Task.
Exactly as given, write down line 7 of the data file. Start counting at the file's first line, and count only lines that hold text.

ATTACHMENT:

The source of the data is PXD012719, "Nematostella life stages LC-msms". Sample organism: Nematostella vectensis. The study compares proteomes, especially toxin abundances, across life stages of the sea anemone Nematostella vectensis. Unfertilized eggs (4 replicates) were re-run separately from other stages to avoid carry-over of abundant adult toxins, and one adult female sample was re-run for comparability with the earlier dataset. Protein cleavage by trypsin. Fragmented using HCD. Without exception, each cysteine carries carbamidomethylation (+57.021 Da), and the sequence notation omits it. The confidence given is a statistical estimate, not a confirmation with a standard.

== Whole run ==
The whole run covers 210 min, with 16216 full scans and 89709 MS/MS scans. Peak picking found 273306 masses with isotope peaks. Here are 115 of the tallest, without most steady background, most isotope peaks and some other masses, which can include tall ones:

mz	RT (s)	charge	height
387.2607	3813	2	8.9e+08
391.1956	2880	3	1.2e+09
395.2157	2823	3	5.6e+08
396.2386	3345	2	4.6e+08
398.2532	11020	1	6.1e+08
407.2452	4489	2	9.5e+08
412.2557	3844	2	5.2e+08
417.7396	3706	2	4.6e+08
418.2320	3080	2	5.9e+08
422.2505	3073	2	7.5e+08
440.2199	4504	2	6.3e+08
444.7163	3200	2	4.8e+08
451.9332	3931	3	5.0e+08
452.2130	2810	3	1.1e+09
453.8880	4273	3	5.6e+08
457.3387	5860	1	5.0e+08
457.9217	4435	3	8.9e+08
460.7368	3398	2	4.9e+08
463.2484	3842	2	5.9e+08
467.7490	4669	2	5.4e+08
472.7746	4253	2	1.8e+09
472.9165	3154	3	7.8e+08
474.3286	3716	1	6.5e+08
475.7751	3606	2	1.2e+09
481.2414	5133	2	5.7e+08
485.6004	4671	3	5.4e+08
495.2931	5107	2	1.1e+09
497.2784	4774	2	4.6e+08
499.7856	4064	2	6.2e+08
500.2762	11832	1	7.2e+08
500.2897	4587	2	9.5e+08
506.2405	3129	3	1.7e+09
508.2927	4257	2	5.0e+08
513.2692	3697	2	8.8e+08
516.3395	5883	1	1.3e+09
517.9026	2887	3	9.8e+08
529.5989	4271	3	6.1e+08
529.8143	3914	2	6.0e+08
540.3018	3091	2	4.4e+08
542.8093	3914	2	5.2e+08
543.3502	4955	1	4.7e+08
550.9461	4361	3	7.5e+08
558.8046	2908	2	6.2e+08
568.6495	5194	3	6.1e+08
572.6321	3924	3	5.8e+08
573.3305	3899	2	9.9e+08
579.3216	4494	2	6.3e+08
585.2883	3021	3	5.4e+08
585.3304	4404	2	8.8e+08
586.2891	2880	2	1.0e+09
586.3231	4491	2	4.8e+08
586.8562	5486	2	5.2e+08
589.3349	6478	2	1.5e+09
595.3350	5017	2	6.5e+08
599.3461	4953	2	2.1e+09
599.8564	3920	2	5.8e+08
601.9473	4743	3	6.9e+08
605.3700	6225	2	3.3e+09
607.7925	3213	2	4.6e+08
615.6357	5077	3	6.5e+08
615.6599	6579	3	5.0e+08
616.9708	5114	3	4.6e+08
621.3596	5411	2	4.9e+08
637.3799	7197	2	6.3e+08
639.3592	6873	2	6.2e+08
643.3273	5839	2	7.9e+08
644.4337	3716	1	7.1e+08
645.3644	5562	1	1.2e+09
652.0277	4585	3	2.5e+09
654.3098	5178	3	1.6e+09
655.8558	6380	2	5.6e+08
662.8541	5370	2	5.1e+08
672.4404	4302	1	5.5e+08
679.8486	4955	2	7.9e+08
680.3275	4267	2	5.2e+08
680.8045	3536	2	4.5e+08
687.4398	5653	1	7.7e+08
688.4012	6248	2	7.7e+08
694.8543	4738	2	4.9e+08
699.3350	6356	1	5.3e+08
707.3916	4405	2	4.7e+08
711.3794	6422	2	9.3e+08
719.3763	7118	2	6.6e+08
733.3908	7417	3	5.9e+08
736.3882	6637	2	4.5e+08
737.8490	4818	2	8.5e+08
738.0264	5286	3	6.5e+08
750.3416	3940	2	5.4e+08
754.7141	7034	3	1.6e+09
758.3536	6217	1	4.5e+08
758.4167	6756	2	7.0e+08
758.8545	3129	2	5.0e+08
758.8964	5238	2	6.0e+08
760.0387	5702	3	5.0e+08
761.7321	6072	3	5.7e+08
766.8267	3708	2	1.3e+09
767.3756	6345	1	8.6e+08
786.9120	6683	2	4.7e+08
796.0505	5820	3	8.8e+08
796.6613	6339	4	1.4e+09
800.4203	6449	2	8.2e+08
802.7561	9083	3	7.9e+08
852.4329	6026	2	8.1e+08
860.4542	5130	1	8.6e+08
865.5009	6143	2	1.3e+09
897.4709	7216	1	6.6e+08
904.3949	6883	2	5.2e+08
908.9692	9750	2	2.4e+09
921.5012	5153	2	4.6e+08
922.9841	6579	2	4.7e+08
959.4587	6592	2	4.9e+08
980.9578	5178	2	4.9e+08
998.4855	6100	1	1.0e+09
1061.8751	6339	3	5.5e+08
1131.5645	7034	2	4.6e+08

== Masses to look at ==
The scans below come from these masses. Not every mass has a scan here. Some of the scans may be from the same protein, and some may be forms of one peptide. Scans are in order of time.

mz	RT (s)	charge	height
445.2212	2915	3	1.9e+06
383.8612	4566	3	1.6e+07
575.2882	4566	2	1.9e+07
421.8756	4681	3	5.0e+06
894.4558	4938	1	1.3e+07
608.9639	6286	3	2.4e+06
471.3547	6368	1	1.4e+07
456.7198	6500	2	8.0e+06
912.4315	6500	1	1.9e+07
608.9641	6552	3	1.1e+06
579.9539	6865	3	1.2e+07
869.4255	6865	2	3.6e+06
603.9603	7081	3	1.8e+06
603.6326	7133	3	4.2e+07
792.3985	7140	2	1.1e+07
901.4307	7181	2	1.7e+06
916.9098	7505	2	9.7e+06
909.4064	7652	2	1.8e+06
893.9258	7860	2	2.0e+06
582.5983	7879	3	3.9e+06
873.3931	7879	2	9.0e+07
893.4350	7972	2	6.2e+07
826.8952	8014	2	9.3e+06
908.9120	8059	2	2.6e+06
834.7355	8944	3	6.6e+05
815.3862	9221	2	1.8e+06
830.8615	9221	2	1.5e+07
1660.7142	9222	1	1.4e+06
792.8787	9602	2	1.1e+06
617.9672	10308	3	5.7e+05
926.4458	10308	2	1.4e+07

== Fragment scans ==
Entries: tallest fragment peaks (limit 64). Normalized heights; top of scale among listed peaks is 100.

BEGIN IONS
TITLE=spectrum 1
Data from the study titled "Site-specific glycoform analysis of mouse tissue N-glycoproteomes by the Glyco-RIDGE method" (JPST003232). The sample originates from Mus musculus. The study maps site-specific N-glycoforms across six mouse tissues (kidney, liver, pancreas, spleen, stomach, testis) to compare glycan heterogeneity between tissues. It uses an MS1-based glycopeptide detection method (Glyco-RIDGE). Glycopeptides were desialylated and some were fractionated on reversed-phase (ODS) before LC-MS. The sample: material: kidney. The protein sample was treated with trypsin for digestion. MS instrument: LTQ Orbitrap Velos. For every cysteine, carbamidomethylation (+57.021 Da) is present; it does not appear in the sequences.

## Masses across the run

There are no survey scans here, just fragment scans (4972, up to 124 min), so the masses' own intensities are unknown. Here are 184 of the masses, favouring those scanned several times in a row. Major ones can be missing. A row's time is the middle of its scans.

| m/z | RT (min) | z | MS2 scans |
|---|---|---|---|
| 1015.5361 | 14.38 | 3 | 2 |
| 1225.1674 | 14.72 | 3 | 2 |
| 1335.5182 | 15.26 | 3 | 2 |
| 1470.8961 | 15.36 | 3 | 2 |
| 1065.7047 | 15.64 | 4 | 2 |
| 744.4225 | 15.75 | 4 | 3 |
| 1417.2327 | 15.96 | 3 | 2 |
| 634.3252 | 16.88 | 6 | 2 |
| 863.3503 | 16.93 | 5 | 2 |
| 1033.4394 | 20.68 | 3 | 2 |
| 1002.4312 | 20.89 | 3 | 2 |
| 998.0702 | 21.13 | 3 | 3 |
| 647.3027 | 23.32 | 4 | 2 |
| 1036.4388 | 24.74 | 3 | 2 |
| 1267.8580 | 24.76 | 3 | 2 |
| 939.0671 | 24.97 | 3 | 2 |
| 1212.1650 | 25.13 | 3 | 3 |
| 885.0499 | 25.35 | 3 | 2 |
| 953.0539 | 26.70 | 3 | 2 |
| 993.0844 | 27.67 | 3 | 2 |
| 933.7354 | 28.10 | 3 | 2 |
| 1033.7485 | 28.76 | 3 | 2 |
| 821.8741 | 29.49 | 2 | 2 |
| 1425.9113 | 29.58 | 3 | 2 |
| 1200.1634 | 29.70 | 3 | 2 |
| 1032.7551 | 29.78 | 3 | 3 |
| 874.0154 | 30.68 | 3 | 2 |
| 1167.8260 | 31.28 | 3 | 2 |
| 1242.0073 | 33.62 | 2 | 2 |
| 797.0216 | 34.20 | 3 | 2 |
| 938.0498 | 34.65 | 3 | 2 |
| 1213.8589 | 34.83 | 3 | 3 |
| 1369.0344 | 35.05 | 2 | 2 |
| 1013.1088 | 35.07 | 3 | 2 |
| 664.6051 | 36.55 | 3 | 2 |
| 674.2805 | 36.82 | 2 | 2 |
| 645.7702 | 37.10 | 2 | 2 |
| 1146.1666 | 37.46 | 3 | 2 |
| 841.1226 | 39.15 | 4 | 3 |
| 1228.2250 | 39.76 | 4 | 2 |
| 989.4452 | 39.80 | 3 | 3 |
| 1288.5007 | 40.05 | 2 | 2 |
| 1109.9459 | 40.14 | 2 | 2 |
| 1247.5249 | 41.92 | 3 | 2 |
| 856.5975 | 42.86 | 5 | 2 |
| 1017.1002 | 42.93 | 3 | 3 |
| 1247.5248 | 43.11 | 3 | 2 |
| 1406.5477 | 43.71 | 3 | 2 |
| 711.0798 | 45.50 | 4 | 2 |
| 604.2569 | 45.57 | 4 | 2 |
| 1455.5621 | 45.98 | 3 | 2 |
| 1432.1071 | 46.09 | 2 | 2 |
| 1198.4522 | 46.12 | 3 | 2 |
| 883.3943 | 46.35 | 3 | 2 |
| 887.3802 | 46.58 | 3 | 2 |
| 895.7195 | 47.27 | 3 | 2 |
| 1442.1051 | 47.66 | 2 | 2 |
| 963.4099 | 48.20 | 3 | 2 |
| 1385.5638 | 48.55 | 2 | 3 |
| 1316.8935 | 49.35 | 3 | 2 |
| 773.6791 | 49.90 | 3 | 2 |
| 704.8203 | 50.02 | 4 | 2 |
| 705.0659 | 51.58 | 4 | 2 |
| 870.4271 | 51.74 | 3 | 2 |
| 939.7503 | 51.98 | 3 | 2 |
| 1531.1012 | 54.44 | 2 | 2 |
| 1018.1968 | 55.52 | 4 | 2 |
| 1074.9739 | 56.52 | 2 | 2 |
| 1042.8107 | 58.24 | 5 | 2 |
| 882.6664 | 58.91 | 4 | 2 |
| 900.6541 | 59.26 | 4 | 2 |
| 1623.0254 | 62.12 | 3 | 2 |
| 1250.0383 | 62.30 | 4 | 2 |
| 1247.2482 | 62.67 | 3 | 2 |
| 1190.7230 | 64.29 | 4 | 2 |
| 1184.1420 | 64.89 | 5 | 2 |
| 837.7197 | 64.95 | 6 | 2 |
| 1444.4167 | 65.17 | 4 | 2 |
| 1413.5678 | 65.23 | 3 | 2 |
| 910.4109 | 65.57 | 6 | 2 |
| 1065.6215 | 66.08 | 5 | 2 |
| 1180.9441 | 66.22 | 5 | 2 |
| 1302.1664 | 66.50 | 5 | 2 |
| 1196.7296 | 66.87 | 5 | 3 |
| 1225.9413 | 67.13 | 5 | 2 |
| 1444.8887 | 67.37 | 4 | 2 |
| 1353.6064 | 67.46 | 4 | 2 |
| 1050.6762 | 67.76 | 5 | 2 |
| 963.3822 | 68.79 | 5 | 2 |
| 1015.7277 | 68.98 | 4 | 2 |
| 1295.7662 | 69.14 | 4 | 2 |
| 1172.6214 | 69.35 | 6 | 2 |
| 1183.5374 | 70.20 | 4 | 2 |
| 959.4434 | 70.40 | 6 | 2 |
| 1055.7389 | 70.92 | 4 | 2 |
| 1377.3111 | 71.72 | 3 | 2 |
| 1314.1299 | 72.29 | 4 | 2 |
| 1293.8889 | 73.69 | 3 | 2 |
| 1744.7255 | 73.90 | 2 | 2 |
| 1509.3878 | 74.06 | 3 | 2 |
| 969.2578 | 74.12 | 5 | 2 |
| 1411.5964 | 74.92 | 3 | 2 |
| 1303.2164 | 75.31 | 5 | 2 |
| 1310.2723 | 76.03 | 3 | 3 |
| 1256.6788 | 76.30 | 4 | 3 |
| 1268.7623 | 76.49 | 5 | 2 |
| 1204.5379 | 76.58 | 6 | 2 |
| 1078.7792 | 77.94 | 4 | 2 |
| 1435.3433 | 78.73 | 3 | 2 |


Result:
395.2157	2823	3	5.6e+08